Mädchen in Uniform – Review


If this film had been made to be seen by a modern audience, something gives me a feeling it would only be ignored now just as it was considered to be taboo at the time of its release. Considering what Mädchen in Uniform did open its audiences to back in 1931, it would be easy to see why this was controversial (especially to the point where the Nazi party sought to burn every last copy remaining at the time) but there’s another level to where it’s also going to find a much greater significance in this day and age. And considering how it was among the earliest films to have explicitly portrayed homosexuality, the very best part about watching Mädchen in Uniform is a feeling that it still remains a concept that hasn’t aged a day because of how far we’ve come. Soon I realized why Mädchen in Uniform got to me as much as it did, because it felt so empathetic to the experience and presented it as universal rather than limiting.

Image result for madchen in uniform

The film’s story isn’t one that would have been easy to tell within the period where it was made: we are told the story of a soft-spoken girl who gets enrolled at an all girls boarding school and suffers at the hands of the strictness for they restrict her own sense of identity as a result. This girl is Manuela von Meinhardis, and her father is serving in the military whereas her mother has died during her own youth. She ends up developing a romantic interest in Fräulein von Bernburg, one of the teachers at the school based on her own compassion for the other students – something met with great resentment from the headmistress and the other teachers. It’d be easy to see why a concept like Mädchen in Uniform would have been viewed as taboo for the time period in which it was made but at the same time, there’s another part of society in today’s world that would also find a means of restricting such a film from reaching out to a greater length but there comes another lost cause in itself rising back up: empathy for the oppressed.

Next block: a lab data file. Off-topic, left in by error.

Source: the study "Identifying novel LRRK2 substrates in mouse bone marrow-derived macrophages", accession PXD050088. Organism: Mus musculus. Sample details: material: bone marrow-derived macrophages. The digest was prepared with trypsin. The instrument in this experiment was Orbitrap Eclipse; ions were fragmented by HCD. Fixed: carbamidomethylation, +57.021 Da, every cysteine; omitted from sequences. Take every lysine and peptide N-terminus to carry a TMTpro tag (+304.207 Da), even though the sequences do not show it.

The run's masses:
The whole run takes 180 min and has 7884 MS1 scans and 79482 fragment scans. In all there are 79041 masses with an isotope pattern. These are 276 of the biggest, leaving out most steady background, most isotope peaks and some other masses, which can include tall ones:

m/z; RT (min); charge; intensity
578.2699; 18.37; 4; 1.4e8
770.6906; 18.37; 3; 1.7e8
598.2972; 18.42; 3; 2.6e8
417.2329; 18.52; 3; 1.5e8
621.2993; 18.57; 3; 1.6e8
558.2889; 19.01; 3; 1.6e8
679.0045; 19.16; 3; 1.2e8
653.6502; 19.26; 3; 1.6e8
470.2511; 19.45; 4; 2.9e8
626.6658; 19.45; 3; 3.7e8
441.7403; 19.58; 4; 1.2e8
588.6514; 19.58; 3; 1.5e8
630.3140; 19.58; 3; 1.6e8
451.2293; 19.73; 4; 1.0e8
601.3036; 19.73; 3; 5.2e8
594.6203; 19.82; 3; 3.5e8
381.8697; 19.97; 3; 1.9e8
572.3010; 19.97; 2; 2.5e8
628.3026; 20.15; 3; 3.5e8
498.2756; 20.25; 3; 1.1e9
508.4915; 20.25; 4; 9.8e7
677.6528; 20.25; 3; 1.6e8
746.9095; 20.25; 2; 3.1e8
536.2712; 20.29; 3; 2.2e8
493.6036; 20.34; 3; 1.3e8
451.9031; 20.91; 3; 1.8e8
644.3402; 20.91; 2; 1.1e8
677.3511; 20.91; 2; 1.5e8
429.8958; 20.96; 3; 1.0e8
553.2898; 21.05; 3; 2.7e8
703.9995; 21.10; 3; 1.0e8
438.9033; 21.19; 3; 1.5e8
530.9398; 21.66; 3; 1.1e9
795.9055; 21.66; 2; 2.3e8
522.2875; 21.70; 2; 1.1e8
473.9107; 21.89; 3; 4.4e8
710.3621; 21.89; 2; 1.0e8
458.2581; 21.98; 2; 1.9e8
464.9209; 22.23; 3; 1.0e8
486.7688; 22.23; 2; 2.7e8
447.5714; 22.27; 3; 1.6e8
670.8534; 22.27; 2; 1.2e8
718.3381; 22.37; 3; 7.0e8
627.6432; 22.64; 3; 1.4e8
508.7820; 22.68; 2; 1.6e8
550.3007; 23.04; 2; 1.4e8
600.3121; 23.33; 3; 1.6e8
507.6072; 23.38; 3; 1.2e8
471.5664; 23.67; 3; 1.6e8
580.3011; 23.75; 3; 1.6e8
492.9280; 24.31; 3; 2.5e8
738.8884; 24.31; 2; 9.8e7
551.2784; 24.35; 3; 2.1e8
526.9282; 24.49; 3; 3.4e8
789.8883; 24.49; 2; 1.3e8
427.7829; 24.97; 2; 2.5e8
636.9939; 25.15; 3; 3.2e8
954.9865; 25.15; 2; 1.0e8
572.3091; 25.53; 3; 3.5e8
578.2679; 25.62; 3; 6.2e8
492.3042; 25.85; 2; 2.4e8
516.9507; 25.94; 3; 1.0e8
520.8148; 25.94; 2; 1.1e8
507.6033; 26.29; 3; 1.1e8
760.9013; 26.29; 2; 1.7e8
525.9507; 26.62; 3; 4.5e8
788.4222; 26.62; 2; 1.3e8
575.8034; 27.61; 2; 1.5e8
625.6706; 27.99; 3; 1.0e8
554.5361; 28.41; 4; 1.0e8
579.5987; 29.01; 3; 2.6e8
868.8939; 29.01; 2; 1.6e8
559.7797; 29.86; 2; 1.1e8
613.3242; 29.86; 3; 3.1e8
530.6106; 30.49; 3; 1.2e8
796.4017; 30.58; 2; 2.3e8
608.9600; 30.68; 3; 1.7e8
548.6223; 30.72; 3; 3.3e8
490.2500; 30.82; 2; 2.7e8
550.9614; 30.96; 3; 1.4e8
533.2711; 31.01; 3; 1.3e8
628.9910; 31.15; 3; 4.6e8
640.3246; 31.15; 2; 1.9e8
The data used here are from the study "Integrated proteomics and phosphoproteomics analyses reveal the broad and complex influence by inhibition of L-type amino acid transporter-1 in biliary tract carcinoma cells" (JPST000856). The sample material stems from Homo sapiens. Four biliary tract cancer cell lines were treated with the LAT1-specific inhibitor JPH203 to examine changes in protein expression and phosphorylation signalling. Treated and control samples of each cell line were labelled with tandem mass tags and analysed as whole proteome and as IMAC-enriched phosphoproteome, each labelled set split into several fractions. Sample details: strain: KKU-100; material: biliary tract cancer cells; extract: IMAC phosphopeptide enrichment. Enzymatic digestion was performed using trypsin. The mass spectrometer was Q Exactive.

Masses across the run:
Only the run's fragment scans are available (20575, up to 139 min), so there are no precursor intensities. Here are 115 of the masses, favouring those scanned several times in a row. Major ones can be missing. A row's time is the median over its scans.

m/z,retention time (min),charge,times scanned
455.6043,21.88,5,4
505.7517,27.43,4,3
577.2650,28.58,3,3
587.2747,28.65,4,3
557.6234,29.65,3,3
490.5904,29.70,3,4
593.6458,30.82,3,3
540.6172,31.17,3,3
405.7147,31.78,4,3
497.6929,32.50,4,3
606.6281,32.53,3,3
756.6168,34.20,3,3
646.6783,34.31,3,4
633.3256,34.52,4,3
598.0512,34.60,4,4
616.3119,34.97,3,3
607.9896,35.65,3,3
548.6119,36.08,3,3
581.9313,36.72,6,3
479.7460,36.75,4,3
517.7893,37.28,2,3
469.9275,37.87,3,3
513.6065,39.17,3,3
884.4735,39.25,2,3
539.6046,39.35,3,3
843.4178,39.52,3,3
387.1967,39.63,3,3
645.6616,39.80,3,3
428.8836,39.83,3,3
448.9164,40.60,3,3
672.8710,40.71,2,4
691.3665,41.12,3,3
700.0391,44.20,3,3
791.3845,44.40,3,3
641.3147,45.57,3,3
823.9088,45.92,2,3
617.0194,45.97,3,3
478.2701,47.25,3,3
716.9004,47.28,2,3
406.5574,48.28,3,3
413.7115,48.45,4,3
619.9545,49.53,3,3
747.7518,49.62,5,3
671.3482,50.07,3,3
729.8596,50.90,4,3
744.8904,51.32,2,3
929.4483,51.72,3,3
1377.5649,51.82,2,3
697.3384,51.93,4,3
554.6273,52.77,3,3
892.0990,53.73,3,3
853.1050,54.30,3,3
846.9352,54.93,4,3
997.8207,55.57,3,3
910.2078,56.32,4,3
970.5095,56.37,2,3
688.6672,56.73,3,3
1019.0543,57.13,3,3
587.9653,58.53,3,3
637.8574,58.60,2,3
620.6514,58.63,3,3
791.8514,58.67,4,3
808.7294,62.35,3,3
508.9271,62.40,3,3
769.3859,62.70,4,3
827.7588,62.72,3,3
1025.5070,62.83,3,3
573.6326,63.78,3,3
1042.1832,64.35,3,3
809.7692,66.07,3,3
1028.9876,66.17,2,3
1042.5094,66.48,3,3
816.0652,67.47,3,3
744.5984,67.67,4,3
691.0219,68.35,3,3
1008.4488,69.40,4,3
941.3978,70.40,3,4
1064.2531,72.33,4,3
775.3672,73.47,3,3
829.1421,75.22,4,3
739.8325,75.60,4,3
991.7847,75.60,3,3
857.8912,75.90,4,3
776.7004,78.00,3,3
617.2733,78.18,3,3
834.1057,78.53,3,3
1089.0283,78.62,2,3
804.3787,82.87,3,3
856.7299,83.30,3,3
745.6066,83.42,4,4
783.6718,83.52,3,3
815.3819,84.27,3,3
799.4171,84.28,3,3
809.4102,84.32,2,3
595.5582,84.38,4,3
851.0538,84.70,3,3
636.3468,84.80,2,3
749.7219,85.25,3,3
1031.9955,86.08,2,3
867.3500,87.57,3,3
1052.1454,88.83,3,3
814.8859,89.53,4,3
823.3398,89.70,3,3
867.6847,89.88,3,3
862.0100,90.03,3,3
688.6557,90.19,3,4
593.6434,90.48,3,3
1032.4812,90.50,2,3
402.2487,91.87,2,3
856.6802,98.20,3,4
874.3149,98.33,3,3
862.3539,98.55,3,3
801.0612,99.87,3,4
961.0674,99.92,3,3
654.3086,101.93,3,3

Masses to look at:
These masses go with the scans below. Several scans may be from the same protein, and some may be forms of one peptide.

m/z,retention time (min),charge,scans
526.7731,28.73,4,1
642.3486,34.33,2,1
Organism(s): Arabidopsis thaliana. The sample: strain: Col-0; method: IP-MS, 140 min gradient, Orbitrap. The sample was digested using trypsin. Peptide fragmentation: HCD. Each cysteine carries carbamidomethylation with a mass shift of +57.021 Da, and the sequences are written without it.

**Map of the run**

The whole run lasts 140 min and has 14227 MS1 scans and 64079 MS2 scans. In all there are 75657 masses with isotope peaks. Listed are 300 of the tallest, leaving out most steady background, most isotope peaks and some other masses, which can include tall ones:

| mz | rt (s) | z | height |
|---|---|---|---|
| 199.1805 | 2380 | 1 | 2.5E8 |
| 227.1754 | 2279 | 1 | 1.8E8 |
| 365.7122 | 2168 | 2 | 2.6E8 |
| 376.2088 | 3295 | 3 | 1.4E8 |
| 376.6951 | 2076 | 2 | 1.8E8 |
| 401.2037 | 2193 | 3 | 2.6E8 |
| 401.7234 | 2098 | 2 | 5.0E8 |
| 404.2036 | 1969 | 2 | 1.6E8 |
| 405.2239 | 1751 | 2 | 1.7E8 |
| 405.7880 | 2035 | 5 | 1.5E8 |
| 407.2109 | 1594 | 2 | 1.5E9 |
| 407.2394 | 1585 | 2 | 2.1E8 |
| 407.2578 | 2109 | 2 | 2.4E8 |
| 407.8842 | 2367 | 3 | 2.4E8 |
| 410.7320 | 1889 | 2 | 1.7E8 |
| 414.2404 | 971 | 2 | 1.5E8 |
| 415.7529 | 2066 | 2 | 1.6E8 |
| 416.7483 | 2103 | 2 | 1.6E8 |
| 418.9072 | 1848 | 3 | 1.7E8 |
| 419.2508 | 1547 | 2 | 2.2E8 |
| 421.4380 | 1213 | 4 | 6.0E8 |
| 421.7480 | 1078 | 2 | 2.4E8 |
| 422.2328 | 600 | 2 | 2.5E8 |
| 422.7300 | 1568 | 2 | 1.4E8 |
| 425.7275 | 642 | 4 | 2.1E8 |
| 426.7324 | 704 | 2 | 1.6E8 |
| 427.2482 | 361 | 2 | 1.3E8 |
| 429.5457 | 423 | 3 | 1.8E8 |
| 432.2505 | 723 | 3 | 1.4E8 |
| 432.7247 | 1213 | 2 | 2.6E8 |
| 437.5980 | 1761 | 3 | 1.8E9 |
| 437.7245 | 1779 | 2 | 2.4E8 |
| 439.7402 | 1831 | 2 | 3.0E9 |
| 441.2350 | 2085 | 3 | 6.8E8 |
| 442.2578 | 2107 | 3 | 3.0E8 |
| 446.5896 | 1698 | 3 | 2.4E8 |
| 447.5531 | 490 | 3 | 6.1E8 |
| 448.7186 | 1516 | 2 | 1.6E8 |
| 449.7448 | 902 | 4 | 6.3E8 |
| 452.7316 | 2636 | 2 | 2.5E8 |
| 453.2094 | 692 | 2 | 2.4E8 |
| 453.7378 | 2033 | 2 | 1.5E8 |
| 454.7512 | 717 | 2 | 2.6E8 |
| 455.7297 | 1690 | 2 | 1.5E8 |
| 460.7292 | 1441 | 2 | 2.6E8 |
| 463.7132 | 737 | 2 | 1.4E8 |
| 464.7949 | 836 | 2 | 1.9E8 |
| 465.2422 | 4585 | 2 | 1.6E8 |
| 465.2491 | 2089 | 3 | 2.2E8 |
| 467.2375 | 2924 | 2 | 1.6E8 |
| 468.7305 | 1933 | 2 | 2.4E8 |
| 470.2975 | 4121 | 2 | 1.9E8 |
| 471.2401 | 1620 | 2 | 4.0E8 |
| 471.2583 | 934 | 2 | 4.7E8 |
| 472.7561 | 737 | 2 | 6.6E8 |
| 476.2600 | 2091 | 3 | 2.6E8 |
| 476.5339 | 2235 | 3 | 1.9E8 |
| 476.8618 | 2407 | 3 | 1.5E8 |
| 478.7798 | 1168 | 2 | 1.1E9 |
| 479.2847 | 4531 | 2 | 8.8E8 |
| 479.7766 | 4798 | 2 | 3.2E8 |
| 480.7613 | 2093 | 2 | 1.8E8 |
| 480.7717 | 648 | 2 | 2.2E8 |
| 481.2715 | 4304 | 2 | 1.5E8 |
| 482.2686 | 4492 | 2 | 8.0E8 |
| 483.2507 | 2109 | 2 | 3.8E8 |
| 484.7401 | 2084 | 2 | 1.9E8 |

This film openly condemns the authoritarian nature of the society from the time by placing it all inside of a space that feels more confined, but it only highlights the restrictiveness of the boundaries it is set within. It’s so anti-authoritarian, but by any means necessary director Leontine Sagan only manages to create something so moving in how it portrays a sense of self-discovery within growing up. But it also caught me within the fact that the entire cast was all women where Mädchen in Uniform only found itself coming closer to the experience first hand – soon I have Tegan and Sara’s “Closer” playing in my mind as I think about what the song is about (unrelated to the film, but it’s an unbelievably delightful song although I’m quite an apologist for their music). Their music always had lesbian innuendos laced within their lyrics, but “Closer” just springs to mind because of how just like Mädchen in Uniform it feels so open in its expressions – something that only signified that I was set for something much greater on the spot.